Opinion Piece – Is Motherhood The Greatest Leadership Asset?


I often look across the pond at NZ Prime Minister Jacinda Ardern as a bit of a marvel … amazing multi-tasker, empathetic powerhouse, devoted wife, dedicated mum, oh and twice elected Political Leader (to boot) – the fact that she makes it look effortless with a toddler in tow is quite frankly … inspiring.

As a working mum I am often in awe of people like her at the top their game – their drive, energy and determination to get the job done. My dad often says to me “if you want something done, ask a busy person’! I guess there is some truth in this. But as I get older, and with children (saddled with preoccupied schedules of their own), I marvel at how such busy people, with manic ‘to-do’ lists manage to get so much done and seemingly make it look so easy.

I have no doubt that the New Zealand PM is absolutely fallible (and trips up like the rest of us), it is obvious that she gets ample help and support where needed, she and others like her have demonstrated that working Mums have no time to apologise for gender equality or asking for the tools needed to allow them to successfully manage work and home, and this …. I sense is key.

It should be noted that my admiration is not just excluded to political leaders, CEO’s or Managing Directors. I am constantly in awe of friends who manage a team of ten at work, juggle a busy household, help their kids with the science assignment, walk the dog daily, do Pilates and manage to volunteer as soccer manager and coach on the weekends. The  everyday heroes and normal parents who keep plugging away at life and making awesome contributions to home, work and community.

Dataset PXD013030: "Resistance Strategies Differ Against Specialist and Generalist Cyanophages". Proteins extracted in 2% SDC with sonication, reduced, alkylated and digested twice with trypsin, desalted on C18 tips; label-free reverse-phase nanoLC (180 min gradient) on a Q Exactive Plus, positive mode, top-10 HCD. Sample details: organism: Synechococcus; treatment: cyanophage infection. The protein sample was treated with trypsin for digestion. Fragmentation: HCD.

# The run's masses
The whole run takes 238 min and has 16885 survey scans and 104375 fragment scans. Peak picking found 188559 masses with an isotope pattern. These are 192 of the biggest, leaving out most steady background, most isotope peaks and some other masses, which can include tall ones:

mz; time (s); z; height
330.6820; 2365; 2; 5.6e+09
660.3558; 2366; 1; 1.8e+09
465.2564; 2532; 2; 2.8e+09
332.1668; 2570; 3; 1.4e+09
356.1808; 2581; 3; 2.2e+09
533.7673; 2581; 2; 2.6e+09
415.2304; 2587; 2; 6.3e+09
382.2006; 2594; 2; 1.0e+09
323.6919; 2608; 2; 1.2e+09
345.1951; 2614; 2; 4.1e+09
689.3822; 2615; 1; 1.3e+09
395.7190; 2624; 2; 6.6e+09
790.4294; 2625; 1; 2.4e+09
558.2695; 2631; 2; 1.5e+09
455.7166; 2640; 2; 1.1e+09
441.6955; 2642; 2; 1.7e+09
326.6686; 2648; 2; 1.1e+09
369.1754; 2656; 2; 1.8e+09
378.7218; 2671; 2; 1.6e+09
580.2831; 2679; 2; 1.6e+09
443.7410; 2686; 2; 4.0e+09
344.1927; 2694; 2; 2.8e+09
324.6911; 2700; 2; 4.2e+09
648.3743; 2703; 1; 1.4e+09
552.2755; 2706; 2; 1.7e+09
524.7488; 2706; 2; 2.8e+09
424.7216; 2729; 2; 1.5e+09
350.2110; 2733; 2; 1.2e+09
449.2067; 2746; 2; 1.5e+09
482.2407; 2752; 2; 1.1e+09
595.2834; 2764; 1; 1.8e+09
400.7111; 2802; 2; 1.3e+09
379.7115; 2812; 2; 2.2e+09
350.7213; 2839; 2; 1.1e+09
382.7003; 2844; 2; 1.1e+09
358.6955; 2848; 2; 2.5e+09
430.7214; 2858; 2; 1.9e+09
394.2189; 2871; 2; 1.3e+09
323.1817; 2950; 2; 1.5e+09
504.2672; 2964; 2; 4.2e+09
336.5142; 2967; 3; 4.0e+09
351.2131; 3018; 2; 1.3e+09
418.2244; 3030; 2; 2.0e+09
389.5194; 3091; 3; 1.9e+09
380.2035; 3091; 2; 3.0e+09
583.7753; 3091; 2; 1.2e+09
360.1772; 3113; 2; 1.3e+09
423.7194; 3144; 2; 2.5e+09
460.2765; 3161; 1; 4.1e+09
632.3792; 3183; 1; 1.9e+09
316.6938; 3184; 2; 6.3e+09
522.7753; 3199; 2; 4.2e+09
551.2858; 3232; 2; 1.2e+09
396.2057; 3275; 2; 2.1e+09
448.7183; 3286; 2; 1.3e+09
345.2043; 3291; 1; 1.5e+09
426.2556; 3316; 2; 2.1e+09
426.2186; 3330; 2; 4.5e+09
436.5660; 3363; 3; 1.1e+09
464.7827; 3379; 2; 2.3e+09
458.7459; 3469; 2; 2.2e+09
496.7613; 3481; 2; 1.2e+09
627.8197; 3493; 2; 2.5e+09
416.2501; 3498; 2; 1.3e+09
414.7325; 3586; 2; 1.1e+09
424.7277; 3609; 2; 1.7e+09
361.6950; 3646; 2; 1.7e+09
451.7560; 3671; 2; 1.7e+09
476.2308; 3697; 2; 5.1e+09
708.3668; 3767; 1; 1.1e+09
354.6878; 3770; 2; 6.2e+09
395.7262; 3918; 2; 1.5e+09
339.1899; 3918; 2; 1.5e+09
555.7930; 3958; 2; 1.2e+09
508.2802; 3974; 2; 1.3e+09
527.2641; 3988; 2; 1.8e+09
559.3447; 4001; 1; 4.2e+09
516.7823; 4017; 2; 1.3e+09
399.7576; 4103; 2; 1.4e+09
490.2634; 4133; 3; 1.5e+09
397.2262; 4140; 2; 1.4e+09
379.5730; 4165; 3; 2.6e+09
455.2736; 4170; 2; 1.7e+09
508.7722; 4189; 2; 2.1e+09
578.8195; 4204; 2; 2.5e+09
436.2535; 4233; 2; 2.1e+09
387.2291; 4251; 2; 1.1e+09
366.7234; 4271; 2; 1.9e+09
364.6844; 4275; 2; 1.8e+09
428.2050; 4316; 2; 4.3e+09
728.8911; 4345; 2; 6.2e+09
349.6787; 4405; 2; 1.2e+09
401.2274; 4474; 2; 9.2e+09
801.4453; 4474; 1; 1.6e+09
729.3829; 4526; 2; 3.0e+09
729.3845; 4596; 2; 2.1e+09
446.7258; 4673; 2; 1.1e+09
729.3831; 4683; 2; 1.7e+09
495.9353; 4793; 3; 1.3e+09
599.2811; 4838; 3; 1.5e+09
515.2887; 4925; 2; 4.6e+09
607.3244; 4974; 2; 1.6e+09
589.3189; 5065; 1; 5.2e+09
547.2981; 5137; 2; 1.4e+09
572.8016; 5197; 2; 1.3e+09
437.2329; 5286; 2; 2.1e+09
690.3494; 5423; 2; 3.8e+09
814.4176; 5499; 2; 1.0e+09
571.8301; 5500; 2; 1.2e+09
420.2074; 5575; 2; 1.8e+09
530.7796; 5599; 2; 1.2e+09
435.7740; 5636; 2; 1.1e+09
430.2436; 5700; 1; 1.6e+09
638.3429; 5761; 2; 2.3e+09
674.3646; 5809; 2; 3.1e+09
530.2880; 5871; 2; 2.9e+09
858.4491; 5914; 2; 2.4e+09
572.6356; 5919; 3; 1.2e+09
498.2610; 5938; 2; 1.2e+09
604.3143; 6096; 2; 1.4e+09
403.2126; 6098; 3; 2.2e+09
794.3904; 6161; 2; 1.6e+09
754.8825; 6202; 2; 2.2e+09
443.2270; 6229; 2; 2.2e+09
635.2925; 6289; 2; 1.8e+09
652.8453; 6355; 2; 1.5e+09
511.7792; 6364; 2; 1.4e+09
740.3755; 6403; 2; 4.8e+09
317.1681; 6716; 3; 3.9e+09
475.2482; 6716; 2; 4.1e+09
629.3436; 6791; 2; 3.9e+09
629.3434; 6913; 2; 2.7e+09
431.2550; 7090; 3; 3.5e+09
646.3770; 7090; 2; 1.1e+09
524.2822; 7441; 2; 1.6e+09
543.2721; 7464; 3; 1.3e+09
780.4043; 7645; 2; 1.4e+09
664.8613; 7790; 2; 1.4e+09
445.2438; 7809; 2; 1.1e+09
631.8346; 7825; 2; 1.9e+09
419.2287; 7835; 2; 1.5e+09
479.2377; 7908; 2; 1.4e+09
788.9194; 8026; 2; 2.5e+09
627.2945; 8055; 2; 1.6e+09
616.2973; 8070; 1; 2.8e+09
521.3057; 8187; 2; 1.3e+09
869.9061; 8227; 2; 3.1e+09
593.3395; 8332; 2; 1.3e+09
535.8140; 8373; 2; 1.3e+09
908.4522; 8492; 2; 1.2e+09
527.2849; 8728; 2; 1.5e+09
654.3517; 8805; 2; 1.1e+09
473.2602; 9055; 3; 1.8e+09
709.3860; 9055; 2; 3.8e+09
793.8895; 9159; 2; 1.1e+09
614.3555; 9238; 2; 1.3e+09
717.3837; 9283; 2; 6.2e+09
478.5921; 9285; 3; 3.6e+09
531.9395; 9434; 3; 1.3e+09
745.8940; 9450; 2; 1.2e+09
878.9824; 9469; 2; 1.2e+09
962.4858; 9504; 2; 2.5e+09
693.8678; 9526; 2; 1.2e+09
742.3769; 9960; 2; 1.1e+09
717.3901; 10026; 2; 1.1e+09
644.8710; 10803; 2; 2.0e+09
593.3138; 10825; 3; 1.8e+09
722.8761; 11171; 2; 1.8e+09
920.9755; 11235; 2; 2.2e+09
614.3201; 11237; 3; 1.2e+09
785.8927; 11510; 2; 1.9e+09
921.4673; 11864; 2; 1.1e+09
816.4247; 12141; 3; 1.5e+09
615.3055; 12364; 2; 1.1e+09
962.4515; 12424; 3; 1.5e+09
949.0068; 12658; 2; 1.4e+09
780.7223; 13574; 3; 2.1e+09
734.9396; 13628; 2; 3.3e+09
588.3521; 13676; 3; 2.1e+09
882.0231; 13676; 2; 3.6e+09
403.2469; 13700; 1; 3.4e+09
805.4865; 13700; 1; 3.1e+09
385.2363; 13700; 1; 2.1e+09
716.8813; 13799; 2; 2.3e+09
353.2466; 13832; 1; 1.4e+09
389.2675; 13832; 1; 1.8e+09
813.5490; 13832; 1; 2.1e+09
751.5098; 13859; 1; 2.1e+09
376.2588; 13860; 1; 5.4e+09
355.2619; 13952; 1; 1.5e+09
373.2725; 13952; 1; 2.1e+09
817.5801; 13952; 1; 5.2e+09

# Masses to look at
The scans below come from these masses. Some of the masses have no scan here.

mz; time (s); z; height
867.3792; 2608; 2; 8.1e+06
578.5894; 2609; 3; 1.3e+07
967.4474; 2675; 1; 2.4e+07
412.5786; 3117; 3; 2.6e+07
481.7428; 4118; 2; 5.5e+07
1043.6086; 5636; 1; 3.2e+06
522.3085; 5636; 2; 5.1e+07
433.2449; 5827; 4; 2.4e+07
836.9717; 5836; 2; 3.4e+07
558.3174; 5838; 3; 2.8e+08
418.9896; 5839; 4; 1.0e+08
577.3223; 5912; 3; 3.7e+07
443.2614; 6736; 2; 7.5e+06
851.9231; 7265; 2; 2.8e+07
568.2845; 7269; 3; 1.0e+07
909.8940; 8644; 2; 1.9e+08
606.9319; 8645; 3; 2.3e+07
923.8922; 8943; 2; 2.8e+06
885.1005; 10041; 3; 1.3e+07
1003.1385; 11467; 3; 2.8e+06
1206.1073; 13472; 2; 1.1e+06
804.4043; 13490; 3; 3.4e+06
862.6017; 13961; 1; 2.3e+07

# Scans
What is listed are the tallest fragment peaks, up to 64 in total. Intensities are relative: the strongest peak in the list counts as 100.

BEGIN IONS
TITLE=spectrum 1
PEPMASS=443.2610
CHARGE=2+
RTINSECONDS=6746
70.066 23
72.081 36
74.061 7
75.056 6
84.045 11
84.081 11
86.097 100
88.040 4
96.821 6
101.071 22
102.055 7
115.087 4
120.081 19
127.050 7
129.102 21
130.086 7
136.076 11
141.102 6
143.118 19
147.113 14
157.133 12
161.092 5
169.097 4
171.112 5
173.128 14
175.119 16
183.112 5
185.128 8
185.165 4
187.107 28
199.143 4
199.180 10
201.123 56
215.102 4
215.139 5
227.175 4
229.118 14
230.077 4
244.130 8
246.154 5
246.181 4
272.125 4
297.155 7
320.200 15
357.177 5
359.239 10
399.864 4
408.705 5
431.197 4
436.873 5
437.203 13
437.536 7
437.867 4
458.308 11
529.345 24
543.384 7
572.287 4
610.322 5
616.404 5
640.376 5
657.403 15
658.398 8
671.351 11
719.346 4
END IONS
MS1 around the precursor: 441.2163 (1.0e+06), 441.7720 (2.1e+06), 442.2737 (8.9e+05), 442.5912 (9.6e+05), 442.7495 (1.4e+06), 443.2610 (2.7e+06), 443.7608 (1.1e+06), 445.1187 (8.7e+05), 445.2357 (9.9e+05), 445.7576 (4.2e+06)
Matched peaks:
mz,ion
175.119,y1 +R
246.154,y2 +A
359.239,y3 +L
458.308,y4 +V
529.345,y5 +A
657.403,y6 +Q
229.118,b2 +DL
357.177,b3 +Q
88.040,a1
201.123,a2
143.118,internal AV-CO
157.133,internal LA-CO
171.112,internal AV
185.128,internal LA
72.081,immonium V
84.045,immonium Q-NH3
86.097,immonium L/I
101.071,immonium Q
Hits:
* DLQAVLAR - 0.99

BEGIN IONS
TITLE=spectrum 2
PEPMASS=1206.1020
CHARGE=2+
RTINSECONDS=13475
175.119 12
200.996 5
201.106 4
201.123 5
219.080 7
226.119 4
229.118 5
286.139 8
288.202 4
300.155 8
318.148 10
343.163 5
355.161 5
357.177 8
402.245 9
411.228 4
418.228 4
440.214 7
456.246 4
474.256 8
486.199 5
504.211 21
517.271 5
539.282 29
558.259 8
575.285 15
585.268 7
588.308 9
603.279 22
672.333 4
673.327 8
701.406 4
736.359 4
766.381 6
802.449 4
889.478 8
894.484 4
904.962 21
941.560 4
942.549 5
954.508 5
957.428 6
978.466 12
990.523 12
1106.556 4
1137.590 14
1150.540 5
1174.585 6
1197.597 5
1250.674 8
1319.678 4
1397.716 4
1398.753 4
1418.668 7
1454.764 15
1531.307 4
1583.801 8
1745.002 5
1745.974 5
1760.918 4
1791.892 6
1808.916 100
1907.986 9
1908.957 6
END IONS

In a previous STUFF article, Darren Levy, Human Synergistics NZ consultant, attributes the reason as simple .. “motherhood makes for an amazing leadership asset”. In fact, this belief that being a parent may actually make leaders better at their role is now something being discussed by many, and an opportunity to examine just what we here in Australia should take into consideration on the value we place on parents juggling both parenthood and paid-work commitments post-pandemic lockdown.

Accordingly, working Mums develop hugely useful leadership skills, particularly for those in flexible arrangements balancing a workload around their kids. They show up as the most productive members of the workforce, given they know how to prioritise and manage their time better as a result.